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Don't Get Your Travel Advice from A Public Restroom


The list of bad things you can pick up in a public restroom is long, but bad travel advice isn't something most people worry about when they heed the call of nature. We’ve gotten used to people getting bad travel advice from unreliable sources, usually social media, but never in a public restroom from a total stranger claiming to be a travel agent. Until now.


Janet was working with a client on a friends trip to the Caribbean. After talking with the client, Janet recommended a particular all-inclusive resort that she felt was an ideal fit. I've written before about the importance of finding the right fit when it comes to all-inclusive resorts, and the effort Janet puts into finding the right fit for our clients. To include hauling me around to more all-inclusives than I care to think about so she can speak from first-hand experience. The client was excited about the trip and the resort Janet recommended, but wanted to make one final check with the traveling companion before Janet booked them. That's when we found out about the bathroom encounter.


The client's traveling companion was dining in a restaurant with another friend, and the two stopped in the restroom on their way out. They were chatting about the trip and the resort Janet recommended when a someone popped out of one of the stalls and warned against that resort. The stranger identified themself as a travel agent and declared that the resort served lousy food that was inedible, that it all came from the same kitchen, and that their booze was all well liquor. In case you don’t know what well liquor is, it’s the stuff bartenders keep down in the well of the bar…the place where the mixers and glasses are kept…so patrons don’t notice when they are being served cheap booze.


There are so many things wrong about what that travel agent did, but let me start with the obvious. Anybody can claim to be a travel agent...there are no licensing or certification requirements needed to sell travel in most states. Legitimate travel advisors take the time to go through extensive training and certification programs, and regular refresher training. They also operate from a strict code of ethics, and what that travel agent did was categorically unethical. When someone identifies themself as a travel agent and then proceeds to offer unsolicited advice, whether it be on social media or in a public restroom, you have no idea whether they or the information they offer are legitimate. And there is nothing OK with a travel agent approaching a total stranger in a public restroom with unsolicited advice on the basis of a conversation overheard while sitting on the toilet. That is stalker level creepy in my book.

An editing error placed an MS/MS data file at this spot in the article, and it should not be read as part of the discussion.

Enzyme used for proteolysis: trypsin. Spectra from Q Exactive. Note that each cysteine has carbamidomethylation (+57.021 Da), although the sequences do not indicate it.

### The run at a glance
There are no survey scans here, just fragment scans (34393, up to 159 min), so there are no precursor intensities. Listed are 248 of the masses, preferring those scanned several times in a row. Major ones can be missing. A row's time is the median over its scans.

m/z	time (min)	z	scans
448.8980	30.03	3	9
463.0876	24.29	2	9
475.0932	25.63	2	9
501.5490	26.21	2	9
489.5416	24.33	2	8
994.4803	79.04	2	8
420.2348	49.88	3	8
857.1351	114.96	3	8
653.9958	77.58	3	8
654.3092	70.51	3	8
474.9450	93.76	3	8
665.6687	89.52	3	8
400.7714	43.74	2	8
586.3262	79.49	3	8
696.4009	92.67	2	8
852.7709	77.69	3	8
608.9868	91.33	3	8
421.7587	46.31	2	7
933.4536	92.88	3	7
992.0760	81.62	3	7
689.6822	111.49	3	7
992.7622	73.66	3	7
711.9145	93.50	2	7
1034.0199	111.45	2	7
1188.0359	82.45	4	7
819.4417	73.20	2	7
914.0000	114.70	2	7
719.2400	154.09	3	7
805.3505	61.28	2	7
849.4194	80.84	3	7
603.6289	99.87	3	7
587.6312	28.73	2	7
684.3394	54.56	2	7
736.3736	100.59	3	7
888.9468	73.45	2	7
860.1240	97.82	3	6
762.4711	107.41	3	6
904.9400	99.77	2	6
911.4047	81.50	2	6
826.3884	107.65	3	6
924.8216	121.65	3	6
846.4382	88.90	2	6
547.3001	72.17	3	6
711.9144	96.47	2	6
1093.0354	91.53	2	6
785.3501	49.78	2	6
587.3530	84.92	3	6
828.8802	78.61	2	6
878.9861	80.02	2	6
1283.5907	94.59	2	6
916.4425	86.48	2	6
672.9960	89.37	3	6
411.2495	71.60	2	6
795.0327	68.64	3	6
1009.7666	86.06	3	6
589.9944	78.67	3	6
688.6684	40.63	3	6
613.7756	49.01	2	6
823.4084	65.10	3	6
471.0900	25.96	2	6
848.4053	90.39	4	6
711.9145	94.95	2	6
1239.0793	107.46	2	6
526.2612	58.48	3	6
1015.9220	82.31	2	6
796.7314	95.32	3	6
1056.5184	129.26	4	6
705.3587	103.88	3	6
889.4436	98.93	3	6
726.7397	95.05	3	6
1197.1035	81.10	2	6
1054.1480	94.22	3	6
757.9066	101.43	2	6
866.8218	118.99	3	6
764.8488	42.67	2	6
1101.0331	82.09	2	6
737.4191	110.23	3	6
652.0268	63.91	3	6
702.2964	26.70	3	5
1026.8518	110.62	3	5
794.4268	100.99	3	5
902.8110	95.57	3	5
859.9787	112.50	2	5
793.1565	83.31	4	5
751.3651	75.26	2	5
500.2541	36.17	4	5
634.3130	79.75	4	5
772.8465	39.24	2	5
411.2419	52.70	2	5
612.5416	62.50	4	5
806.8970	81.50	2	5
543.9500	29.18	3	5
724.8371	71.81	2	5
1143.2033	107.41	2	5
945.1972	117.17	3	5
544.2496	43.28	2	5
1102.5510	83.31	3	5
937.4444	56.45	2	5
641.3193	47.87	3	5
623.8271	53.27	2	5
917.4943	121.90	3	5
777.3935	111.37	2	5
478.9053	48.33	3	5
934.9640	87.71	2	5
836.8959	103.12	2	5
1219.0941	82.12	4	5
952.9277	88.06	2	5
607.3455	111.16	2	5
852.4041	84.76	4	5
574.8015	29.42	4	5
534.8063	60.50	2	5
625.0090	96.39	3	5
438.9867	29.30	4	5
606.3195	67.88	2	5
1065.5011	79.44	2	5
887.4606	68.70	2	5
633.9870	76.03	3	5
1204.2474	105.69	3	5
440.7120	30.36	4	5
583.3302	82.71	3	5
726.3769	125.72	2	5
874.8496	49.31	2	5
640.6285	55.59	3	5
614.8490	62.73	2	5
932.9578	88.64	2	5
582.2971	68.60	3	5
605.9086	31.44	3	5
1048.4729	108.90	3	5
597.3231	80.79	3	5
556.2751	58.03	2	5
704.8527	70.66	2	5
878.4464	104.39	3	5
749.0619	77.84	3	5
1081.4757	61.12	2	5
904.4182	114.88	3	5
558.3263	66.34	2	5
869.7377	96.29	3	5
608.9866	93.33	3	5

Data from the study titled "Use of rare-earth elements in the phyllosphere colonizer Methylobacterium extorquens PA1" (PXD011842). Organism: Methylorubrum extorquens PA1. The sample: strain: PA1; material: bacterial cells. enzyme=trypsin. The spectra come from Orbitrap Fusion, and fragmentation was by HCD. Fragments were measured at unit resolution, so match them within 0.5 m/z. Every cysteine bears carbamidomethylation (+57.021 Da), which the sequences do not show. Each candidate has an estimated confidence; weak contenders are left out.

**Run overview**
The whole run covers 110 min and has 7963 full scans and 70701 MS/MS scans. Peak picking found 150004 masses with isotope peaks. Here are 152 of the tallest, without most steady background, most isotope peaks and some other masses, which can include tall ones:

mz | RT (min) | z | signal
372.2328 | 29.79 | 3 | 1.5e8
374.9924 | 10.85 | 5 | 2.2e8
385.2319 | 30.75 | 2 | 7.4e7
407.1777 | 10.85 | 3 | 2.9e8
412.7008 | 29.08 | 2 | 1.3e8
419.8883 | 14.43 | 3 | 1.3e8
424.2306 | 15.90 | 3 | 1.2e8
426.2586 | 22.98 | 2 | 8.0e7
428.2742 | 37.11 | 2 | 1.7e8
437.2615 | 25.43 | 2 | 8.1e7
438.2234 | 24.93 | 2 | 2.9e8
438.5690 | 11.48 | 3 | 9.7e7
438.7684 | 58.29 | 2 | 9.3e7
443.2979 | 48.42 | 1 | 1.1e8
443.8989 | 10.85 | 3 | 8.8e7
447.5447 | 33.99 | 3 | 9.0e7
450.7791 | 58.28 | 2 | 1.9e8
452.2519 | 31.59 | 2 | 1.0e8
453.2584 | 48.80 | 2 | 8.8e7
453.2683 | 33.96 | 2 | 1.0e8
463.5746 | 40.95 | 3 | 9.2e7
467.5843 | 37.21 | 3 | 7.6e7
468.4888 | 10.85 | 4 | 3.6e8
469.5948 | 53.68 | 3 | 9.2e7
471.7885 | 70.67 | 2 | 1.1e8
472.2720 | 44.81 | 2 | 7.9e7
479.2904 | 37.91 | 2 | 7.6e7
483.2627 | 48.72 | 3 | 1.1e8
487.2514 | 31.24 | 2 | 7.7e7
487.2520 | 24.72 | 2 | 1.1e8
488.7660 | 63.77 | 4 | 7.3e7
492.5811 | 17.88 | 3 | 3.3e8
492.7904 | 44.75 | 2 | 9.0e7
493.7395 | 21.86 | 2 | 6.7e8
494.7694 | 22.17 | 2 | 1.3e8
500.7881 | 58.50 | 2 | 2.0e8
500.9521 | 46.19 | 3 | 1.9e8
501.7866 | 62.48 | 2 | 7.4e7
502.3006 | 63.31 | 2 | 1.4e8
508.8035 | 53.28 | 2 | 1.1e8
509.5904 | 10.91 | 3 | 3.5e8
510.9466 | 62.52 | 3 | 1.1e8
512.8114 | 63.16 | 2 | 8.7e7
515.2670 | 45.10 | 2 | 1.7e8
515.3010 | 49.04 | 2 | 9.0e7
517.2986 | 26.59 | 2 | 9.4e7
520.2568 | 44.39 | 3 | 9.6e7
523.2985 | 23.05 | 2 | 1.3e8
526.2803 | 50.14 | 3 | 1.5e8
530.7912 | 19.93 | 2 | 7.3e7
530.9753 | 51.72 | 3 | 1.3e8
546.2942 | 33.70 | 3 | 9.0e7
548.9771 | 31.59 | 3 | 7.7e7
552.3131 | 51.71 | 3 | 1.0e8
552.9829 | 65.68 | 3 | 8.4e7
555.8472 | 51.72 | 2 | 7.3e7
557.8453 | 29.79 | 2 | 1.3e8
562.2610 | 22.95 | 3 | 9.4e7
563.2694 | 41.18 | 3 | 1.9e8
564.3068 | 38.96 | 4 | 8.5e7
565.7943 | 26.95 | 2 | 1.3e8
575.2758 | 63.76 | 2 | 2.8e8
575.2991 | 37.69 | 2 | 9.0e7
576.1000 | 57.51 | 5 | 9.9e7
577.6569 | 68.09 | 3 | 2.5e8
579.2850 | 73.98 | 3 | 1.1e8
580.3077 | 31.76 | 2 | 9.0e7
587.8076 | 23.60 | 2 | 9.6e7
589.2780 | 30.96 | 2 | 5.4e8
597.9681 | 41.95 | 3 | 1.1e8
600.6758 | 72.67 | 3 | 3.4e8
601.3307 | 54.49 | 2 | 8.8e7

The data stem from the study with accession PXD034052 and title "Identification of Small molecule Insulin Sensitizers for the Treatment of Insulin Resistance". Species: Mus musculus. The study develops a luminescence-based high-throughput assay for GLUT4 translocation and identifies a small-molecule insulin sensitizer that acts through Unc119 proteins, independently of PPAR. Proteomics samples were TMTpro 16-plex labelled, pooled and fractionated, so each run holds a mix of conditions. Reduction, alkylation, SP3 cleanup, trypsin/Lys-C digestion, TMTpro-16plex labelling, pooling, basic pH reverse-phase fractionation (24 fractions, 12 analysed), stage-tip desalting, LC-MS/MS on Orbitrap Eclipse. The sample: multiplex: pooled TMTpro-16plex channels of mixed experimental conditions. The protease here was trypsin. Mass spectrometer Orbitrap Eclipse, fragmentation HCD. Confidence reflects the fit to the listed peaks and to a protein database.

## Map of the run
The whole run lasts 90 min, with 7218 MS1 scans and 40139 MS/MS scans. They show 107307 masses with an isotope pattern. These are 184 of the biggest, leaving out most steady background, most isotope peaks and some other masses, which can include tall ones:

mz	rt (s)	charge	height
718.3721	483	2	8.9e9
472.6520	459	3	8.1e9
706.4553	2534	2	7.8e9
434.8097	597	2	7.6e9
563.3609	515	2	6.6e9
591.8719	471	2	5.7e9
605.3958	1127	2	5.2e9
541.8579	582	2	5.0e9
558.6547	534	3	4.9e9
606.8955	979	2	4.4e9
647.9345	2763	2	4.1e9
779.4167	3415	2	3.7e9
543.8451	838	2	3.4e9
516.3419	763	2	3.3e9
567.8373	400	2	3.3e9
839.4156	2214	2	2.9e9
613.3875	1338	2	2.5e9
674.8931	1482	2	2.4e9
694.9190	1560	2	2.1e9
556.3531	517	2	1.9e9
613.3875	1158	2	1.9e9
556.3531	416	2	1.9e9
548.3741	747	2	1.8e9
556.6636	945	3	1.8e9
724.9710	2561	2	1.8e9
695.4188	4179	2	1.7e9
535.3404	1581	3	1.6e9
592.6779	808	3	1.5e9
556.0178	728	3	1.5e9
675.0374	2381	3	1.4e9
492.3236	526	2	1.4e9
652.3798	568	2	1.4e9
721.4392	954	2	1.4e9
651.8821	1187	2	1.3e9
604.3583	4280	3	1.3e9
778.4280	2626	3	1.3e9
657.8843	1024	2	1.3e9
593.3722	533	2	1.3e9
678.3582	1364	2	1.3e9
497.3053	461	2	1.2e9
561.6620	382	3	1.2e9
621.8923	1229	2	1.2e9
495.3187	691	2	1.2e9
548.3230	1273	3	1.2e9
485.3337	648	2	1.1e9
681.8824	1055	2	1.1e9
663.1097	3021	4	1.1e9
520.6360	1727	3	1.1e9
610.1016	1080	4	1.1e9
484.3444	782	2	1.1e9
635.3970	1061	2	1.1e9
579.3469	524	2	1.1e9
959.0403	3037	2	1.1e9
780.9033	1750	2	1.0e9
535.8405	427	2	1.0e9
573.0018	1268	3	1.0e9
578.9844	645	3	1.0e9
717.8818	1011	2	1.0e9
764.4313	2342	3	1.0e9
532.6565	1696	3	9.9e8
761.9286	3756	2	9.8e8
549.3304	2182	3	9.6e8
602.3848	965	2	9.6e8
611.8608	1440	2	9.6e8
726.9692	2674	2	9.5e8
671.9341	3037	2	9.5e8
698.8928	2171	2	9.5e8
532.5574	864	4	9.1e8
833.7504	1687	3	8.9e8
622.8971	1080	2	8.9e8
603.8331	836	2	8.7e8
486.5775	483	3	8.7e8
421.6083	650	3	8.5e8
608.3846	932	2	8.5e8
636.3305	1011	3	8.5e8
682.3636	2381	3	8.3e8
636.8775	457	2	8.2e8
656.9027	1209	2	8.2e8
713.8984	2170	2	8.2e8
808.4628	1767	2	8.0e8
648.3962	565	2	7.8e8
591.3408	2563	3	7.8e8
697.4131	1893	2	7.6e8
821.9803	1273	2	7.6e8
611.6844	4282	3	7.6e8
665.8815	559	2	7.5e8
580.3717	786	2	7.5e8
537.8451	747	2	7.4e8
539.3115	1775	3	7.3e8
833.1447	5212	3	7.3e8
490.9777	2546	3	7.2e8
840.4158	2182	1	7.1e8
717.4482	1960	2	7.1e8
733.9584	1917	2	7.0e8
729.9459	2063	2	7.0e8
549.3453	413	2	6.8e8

Perhaps more important than the creepy behavior and unprofessional ethics of this bathroom travel agent, the information they provided was wrong. It was the kind of tripe you get from social media chat rooms where vitriol is often valued more than accuracy. We’ve been to the resort Janet recommended to her client...recently. We know what it does and doesn’t offer. The food we had was quite good. Of course I know that food preferences are highly subjective, but to describe this resort's food as inedible is mean-spirited and suggests to me the bathroom travel agent held a grudge against this resort for some reason known only to themself.


Which brings me to the two most objectively wrong claims the agent made: that all the food comes from a single kitchen, and that the resort only serves well liquor. A travel agent who has actually been to the resort knows better, or at least they should. The resort employs a staff of over 100 chefs, sous chefs, and culinary professionals who operate in teams dedicated to each the resort's 12 restaurants. Each restaurant has its own menu of regional cuisine to include classic French, Italian, Indian, Teppanyaki, Sushi, and more. And while the resort may use a common area for some of their food prep, I'm pretty sure I would have noticed if the sushi chef was pulling double duty cooking up escargot on the teppanyaki grill to be served in the French restaurant, or if the pasta chef was cooking up naan and chicken tikki in the Italian restaurant's brick oven and then sneaking it over to be served in the Indian restaurant. That didn't happen.


As far as the liquor, this particular resort is part of a brand that provides travel agents annual training, and both Janet and I sit through that training every year. As part of the program, they supply a list of all the liquor, beer and wine labels they serve at all of their resorts. It is one of the things I make it a point to check when I visit any of their resorts. During our stay, I saw all of the premium labels on the supplier's list served at all of the bars. Even the pool bar where you the use of well labels might be excused. As a former bourbon drinker, I can tell you the Makers Mark and Bullett bourbons I saw bartenders serve are not well labels.


Janet doesn’t limit her recommendations for clients to the resorts that appeal most to us. We take the time to talk with our clients and to visit a wide range of properties and brands. The unsolicited comments that bathroom travel agent offered were biased by their own preferences, and probably more than a little by content from social media chat rooms.


The moral of this story is simple...don’t get your travel advice from a public restroom. And definitely don’t listen to a stranger who accosts you after eavesdropping on your conversation while sitting on the toilet, even if they do self-identify as a travel agent. No professional travel advisor would do that.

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